Franklin McCain, Civil Rights Pioneer, Dies
Franklin McCain was one of four students who sat down at an all-white lunch counter in Greensboro, N.C., on February 1, 1960.
The freshman from North Carolina A&T ignited a sit-in movement in the Jim Crow South that led to other key chapters in the Civil Rights era.
McCain died yesterday at the age of 73.
MEGHNA CHAKRABARTI, HOST:
An American civil rights pioneer has died. Franklin McCain was one of four teenagers who sat down at an all-white lunch counter in Greensboro, North Carolina on February 1st, 1960. The freshman from North Carolina A&T ignited a sit-in movement in the Jim Crow South that led to other key moments in the civil rights era. Franklin McCain passed away yesterday in Greensboro. He was 73 years old.
From the HERE AND NOW contributors network, WUNC's Jeff Tiberii has this remembrance.
JEFF TIBERII, BYLINE: In 1960, Franklin McCain was a product of his environment, an intelligent young man from a middle-class upbringing: confident, defiant and contemplative, as described by friend Joseph McNeil, who was one of those other four teenagers.
JOSEPH MCNEIL: Frank McCain is a mountain of a man who has enormous strength and resolve. He won't be moved easily, but when he commits to something, it's going.
TIBERII: Franklin Eugene McCain was born January 3rd, 1941, in Union County, North Carolina. He spent his childhood in Washington, D.C., lived briefly in Greensboro as a teenager, and graduated from Eastern High School in the nation's capital before returning to the state to attend A&T. There, he met McNeil and two other young men, all of whom believed they could bring about social change.
WILLIAM CHAFE: Change does not happen top-down. Change happens bottom-up.
TIBERII: Duke Professor William Chafe wrote extensively about the sit-in movement and civil rights era. Early in his second semester, McCain, McNeil and friends David Richmond and Ezell Blair, Jr. decided it was time to act. McCain recalled his feelings with NPR decades later.
FRANKLIN MCCAIN: I certainly wasn't afraid, and I wasn't afraid, because I was too angry to be afraid.
TIBERII: The men planned to go into the downtown Greensboro Woolworth's and ask for service at the all-white lunch counter.
MCCAIN: If I were lucky, I would be carted off to jail for a long, long time. And if I were not so lucky, then I would be going back to my campus in a pine box.
TIBERII: On February 1st, 1960, McCain and his classmates walked into the store, purchased some items, and then walked over to the segregated counter.
MCCAIN: Fifteen seconds after I sat on that stool, I had the most wonderful feeling. I had a feeling of liberation, restored manhood. I had a natural high. And I truly felt almost invincible.
TIBERII: He hadn't even asked for service. When McCain and the others did, they were denied. A manager told them they weren't welcome. A police officer patted his hand with his nightstick. The tension grew, but it never turned violent. As McCain and others continued to sit at the counter, an older white woman who had been observing the scene walked up behind them.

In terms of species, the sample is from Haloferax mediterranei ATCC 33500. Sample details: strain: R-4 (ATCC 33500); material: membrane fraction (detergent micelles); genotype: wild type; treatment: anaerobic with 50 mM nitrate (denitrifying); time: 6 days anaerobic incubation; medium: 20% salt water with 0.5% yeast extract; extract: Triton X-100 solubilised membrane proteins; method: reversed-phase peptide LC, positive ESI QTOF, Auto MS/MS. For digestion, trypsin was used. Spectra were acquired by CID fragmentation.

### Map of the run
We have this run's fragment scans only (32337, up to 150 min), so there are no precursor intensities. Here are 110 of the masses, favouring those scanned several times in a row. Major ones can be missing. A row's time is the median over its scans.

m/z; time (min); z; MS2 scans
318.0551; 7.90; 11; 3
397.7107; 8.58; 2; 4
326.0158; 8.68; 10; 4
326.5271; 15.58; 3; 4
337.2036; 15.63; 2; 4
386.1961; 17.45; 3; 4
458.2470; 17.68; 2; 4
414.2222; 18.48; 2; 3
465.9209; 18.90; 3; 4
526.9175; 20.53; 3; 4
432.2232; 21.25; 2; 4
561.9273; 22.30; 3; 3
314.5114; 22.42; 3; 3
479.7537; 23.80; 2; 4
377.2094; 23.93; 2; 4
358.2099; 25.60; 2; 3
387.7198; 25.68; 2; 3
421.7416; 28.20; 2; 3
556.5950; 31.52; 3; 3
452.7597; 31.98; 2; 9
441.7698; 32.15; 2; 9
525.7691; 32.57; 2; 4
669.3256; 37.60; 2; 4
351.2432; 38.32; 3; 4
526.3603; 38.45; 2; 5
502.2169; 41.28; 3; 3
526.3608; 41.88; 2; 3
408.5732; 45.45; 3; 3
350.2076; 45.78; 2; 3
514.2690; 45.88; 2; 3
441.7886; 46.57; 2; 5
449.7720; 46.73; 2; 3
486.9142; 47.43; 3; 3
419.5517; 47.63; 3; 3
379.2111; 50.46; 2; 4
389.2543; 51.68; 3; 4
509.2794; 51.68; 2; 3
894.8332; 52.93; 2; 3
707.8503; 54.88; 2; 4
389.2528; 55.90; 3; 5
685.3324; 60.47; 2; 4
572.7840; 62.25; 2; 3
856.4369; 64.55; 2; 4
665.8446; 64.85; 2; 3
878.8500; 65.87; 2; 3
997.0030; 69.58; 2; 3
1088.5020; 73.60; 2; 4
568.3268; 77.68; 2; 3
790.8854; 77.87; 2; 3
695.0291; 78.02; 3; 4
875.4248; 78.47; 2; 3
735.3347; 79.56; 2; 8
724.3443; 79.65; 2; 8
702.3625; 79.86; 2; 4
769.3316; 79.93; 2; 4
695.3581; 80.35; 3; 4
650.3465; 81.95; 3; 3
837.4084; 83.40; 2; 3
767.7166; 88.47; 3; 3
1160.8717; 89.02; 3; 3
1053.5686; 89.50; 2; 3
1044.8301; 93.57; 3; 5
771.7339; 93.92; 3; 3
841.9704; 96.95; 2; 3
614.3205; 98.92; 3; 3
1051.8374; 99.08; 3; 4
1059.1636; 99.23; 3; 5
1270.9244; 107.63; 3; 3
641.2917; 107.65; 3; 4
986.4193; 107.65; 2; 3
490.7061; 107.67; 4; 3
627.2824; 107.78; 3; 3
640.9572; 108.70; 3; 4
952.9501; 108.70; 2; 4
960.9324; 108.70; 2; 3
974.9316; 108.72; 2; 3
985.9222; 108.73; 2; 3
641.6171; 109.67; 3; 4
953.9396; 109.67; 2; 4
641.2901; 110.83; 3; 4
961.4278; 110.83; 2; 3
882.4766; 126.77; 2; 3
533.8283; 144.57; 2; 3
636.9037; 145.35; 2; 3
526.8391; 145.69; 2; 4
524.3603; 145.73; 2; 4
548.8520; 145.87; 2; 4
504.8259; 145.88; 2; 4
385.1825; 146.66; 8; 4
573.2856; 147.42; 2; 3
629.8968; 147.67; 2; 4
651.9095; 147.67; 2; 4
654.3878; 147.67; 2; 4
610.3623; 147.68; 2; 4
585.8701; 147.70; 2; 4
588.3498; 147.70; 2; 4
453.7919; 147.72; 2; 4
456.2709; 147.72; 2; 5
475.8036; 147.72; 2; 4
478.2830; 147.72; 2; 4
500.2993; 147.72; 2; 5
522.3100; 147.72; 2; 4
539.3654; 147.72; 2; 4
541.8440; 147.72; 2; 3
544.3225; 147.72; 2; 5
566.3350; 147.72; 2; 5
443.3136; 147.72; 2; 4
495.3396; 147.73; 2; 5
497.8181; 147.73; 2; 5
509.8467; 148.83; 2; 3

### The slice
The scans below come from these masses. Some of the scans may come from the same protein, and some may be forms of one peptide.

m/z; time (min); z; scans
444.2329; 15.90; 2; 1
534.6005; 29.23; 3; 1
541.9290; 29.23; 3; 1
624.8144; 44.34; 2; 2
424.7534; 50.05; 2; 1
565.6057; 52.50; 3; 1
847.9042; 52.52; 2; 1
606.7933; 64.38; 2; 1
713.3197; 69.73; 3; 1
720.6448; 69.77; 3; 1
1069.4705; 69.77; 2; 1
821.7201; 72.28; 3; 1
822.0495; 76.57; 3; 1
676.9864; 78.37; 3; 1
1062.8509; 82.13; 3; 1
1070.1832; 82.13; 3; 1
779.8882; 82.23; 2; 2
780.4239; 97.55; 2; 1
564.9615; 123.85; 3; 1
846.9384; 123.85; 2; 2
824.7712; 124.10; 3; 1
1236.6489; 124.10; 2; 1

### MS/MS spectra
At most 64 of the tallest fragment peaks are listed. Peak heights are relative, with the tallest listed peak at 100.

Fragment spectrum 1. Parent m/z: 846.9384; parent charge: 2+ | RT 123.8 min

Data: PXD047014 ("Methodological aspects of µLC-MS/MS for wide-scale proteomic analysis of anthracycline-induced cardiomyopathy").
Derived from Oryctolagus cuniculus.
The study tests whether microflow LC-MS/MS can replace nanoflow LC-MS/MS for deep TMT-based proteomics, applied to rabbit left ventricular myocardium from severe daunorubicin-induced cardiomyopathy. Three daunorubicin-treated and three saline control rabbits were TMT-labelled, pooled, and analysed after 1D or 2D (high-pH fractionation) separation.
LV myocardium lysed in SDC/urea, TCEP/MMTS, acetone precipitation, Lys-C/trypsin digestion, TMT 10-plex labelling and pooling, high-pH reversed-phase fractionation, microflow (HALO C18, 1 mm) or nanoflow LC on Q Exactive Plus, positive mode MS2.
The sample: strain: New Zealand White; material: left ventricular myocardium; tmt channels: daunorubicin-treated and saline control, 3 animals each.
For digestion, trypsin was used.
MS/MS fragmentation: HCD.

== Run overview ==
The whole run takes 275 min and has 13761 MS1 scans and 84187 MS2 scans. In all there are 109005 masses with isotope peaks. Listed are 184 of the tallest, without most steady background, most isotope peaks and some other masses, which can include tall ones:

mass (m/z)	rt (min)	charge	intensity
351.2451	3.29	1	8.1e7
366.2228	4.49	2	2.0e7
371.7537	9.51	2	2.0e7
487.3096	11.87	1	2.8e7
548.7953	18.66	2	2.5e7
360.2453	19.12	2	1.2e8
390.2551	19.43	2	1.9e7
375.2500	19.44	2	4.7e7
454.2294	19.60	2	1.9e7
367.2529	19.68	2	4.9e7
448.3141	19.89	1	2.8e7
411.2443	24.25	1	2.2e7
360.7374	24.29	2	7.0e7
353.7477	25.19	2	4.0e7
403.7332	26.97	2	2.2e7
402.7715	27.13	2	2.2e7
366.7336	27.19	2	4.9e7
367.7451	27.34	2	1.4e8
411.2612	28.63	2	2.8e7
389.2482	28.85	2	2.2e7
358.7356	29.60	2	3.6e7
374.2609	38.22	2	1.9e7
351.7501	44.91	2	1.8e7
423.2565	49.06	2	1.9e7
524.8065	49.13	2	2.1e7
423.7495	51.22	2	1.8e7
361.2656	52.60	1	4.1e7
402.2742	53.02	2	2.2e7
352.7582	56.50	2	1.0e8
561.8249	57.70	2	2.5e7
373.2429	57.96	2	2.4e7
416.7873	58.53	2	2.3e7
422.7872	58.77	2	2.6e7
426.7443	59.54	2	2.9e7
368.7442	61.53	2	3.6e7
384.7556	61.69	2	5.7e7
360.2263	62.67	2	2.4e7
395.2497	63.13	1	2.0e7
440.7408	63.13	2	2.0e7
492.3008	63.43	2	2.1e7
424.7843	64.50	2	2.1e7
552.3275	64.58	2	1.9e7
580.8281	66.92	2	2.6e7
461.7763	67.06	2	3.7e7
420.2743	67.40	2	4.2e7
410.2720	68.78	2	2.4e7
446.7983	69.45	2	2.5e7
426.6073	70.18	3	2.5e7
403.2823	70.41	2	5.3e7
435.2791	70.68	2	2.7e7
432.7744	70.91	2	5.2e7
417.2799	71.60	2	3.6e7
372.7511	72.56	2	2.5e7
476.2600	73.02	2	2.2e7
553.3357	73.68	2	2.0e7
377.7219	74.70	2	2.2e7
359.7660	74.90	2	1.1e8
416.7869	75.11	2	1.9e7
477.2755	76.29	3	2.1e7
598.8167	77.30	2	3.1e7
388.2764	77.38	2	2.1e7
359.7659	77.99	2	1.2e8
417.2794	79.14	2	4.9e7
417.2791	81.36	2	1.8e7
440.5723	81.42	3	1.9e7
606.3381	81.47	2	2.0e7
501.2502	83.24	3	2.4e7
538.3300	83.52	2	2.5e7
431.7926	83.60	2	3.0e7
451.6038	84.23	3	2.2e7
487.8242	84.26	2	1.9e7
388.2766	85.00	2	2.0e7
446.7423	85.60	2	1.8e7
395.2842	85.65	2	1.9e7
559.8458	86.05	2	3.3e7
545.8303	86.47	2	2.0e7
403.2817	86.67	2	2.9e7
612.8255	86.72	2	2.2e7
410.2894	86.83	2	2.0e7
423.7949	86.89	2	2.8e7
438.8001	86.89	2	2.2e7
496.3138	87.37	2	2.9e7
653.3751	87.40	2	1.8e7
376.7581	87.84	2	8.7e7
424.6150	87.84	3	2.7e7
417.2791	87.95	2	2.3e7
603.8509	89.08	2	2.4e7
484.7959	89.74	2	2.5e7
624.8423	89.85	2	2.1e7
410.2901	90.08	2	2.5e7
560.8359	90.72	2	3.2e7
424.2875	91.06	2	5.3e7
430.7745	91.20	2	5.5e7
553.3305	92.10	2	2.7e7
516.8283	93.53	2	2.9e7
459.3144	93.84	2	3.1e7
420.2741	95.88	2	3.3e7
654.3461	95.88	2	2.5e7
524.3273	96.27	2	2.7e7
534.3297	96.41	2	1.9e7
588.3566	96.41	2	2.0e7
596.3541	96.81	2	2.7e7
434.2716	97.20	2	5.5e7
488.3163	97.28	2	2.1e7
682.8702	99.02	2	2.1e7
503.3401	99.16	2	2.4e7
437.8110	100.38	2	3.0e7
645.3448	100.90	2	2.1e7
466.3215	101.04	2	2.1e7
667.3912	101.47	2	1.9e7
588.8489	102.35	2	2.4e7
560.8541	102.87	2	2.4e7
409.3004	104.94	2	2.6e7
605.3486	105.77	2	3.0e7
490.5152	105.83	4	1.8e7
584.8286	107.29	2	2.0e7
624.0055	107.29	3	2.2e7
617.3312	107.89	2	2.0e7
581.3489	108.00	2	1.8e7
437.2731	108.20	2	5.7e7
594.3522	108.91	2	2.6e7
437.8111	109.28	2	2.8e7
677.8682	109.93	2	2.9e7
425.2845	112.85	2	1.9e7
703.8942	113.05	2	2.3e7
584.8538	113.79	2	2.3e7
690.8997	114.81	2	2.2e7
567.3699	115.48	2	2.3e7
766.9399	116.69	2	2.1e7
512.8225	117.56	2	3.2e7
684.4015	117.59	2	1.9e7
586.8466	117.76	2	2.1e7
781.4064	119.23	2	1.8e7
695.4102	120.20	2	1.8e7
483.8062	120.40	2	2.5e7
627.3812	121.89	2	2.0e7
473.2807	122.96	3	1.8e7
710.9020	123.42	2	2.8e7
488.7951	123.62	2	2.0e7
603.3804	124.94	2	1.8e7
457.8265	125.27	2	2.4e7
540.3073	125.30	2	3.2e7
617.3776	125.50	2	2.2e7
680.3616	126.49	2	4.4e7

MCCAIN: And she whispered in a calm voice: Boys, I am so proud of you.
TIBERII: McCain was stunned, figuring the woman was upset with their actions.
MCCAIN: What I learned from that little incident was don't you ever, ever stereotype anybody in this life until you at least experience them and have the opportunity to talk to them.
TIBERII: Woolworth's closed early that afternoon, and the four men returned to campus with empty stomachs and no idea about what they had just started. The next day, another 20 students joined them, and 300 came out by the end of the week. Word of the sit-in spread by newspapers, and demonstrations began in Winston-Salem, Durham, Asheville and Wilmington. Within two months of the initial sit-in, 54 cities in nine different states had movements of their own. Again, Professor Chafe.
CHAFE: There's no way of imagining Birmingham or the march on Washington without the sit-ins. They essentially trigger a civil rights revolution.
TIBERII: Following the initial sit-in, McCain participated in negotiations between student protesters, Woolworth's management, and the Human Relations Commission. The Greensboro lunch counter desegregated six months later. Initially, McCain and the other men were known as the A&T Four, because what they did was viewed as so controversial. In time, the city adopted them as their own, and today, they're more commonly known as the Greensboro Four.
MCCAIN: If there is something that you want to do, and in your heart, you know that it needs to be changed, modified or turned upside-down, go ahead and do it. Don't follow your head. Don't follow your heart. Follow your gut.
TIBERII: McCain's seminal moment came before he turned 20, and his actions were celebrated for the rest of his life. North Carolina A&T honored the men with a statue outside their freshman dormitory, and 50 years after McCain had that feeling of invincibility, a civil rights museum opened where the Woolworth's once operated. For HERE AND NOW, I'm Jeff Tiberii.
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